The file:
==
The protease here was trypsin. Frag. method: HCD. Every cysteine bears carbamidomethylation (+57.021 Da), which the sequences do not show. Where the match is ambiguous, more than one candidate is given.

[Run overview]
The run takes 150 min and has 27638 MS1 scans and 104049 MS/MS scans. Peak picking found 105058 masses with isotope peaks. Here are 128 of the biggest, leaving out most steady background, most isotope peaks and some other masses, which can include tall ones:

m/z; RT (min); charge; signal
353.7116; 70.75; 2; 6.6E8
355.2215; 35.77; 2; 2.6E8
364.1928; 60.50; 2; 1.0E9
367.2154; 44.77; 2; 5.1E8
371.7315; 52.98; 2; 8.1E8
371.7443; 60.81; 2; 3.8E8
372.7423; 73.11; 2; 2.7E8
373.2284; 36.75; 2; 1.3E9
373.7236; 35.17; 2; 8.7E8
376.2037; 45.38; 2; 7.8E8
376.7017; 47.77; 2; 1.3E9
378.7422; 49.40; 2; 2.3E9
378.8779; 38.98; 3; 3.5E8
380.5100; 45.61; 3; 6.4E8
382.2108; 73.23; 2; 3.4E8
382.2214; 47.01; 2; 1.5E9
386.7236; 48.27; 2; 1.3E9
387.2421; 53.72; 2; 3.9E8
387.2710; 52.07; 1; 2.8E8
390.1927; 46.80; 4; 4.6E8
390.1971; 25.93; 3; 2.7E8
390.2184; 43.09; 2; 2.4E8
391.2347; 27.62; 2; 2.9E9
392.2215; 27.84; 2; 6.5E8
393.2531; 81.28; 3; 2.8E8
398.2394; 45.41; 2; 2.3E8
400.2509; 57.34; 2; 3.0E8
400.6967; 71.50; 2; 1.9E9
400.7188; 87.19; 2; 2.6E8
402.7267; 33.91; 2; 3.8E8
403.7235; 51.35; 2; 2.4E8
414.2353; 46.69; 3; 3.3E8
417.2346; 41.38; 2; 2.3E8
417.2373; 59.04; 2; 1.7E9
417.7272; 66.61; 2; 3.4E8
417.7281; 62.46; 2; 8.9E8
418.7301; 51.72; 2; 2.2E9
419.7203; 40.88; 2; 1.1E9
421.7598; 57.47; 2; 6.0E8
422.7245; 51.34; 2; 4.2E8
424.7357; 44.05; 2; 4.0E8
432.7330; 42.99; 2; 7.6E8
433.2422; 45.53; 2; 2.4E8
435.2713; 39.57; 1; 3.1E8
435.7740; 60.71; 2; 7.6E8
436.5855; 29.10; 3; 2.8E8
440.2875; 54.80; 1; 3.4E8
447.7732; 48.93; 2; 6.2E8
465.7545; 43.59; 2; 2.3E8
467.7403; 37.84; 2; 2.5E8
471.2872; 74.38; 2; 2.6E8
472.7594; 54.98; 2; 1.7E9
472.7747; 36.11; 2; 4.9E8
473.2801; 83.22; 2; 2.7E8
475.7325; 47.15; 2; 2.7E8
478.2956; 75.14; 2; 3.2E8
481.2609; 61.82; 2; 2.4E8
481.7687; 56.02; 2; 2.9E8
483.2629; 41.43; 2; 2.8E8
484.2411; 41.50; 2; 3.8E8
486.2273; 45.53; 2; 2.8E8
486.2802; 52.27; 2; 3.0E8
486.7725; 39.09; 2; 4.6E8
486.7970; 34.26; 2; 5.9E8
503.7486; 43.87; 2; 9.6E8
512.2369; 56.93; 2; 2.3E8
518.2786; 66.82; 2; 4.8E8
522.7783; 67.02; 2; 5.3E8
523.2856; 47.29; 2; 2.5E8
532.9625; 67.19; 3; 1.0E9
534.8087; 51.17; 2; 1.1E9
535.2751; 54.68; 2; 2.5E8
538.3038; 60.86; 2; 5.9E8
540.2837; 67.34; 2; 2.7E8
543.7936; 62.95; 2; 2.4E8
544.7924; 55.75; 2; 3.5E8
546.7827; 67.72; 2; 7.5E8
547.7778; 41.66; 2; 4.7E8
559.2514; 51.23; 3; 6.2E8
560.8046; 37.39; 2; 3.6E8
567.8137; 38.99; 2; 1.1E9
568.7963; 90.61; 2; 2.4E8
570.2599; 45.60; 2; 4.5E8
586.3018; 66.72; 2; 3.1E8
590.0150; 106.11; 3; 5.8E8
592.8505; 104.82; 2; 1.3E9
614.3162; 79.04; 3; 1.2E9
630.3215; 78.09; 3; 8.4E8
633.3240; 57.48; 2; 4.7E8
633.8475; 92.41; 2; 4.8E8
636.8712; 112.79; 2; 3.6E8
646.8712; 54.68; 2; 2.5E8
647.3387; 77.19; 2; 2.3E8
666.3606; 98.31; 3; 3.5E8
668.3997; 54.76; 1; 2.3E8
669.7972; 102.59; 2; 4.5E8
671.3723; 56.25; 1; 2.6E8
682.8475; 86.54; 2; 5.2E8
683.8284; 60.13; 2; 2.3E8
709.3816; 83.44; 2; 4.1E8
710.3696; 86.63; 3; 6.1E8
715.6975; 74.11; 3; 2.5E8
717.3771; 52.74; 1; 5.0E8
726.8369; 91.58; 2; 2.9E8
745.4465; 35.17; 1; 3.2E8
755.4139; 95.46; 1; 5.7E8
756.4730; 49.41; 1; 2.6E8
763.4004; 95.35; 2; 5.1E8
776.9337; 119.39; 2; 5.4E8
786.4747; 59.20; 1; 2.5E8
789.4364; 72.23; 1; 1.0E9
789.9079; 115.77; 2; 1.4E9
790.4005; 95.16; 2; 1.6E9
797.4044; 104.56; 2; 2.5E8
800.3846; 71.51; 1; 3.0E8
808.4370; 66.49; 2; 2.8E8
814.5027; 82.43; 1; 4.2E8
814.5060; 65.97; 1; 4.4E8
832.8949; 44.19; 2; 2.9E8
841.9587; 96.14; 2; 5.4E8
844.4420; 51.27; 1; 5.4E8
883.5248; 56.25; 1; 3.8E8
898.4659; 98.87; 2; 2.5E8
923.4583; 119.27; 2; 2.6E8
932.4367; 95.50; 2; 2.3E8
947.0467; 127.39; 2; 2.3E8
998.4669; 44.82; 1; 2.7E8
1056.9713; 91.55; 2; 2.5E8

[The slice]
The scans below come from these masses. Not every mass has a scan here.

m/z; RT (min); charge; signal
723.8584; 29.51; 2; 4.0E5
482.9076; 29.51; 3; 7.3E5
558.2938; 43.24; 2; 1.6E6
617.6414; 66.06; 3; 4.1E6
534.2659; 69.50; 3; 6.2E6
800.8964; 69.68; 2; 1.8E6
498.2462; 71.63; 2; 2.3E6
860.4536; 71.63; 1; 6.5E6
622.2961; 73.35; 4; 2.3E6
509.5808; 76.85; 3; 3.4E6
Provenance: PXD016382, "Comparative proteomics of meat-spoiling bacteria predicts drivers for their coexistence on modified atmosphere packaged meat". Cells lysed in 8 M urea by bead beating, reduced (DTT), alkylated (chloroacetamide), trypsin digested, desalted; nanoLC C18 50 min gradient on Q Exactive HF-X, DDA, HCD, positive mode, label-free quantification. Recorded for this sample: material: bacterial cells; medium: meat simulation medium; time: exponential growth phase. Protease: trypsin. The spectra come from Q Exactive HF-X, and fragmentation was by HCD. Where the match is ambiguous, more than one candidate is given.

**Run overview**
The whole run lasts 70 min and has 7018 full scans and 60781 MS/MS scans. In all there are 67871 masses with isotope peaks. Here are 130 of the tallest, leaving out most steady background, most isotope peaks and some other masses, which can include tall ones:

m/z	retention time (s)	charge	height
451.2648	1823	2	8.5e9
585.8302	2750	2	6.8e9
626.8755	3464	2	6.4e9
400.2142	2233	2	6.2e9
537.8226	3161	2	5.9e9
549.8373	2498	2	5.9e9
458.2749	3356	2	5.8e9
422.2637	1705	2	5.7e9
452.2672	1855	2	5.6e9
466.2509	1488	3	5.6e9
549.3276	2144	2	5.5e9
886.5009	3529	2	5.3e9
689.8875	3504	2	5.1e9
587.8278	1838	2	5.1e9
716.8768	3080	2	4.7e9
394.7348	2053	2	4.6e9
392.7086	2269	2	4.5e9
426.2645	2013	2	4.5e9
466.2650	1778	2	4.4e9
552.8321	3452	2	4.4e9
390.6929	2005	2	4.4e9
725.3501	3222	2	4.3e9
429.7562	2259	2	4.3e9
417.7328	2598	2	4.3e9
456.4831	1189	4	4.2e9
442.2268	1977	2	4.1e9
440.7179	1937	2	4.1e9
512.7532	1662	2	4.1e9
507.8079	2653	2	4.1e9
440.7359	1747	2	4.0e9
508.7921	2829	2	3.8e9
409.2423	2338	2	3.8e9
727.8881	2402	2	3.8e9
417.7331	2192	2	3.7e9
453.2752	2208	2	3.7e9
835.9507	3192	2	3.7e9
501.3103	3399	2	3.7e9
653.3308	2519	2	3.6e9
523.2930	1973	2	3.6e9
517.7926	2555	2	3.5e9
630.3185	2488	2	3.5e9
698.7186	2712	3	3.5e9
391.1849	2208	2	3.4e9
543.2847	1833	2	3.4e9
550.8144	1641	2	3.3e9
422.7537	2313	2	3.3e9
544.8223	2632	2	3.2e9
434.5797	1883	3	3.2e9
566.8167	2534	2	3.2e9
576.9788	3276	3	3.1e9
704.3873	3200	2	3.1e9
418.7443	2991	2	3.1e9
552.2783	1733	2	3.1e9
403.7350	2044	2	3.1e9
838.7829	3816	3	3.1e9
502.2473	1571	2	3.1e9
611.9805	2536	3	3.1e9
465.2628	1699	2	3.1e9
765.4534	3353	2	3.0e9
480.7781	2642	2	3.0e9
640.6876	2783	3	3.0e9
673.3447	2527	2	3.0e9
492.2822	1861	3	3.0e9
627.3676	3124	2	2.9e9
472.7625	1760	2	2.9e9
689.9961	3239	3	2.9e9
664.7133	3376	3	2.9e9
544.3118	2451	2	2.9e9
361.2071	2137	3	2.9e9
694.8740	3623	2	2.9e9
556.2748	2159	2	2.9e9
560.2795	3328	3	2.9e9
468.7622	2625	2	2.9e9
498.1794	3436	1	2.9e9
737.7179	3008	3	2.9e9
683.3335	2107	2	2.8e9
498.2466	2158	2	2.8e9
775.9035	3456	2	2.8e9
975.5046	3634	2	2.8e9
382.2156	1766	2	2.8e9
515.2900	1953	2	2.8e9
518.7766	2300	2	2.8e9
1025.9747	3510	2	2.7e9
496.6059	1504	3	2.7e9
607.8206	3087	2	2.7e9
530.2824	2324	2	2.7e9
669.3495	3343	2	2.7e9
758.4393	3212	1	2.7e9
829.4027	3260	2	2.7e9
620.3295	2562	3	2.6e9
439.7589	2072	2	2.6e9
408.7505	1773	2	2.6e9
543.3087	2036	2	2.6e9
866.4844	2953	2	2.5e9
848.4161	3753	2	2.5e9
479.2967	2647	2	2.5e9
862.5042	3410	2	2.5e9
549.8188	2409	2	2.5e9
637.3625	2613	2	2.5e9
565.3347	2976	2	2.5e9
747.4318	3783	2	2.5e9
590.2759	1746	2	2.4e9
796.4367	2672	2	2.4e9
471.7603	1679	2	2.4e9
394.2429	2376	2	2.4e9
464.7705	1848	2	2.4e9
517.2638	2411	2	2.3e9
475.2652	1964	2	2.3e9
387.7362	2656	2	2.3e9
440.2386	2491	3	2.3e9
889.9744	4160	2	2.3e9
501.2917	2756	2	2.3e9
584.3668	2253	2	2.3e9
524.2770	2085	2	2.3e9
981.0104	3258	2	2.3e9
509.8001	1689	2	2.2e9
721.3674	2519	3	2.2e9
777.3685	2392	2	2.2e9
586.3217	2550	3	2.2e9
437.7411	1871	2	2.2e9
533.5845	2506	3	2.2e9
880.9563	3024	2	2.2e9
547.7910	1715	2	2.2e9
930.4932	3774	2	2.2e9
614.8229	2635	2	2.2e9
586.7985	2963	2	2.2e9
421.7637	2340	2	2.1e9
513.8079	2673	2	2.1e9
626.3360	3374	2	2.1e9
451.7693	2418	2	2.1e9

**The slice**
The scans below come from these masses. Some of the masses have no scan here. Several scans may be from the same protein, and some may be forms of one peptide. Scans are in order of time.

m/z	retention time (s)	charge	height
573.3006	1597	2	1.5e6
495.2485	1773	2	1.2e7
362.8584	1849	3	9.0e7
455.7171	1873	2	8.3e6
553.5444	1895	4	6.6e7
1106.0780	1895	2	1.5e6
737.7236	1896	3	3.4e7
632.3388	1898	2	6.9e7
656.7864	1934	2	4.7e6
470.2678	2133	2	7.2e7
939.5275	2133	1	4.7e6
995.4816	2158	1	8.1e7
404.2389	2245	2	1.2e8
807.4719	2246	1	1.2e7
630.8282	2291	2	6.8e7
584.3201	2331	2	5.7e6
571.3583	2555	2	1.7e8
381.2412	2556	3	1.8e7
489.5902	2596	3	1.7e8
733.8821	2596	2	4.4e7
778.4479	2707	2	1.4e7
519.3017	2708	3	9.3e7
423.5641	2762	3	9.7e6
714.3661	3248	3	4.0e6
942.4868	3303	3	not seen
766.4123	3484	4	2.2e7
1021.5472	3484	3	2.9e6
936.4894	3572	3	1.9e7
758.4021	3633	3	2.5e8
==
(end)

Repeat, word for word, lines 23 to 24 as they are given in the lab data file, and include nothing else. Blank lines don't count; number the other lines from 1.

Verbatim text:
387.2710; 52.07; 1; 2.8E8
390.1927; 46.80; 4; 4.6E8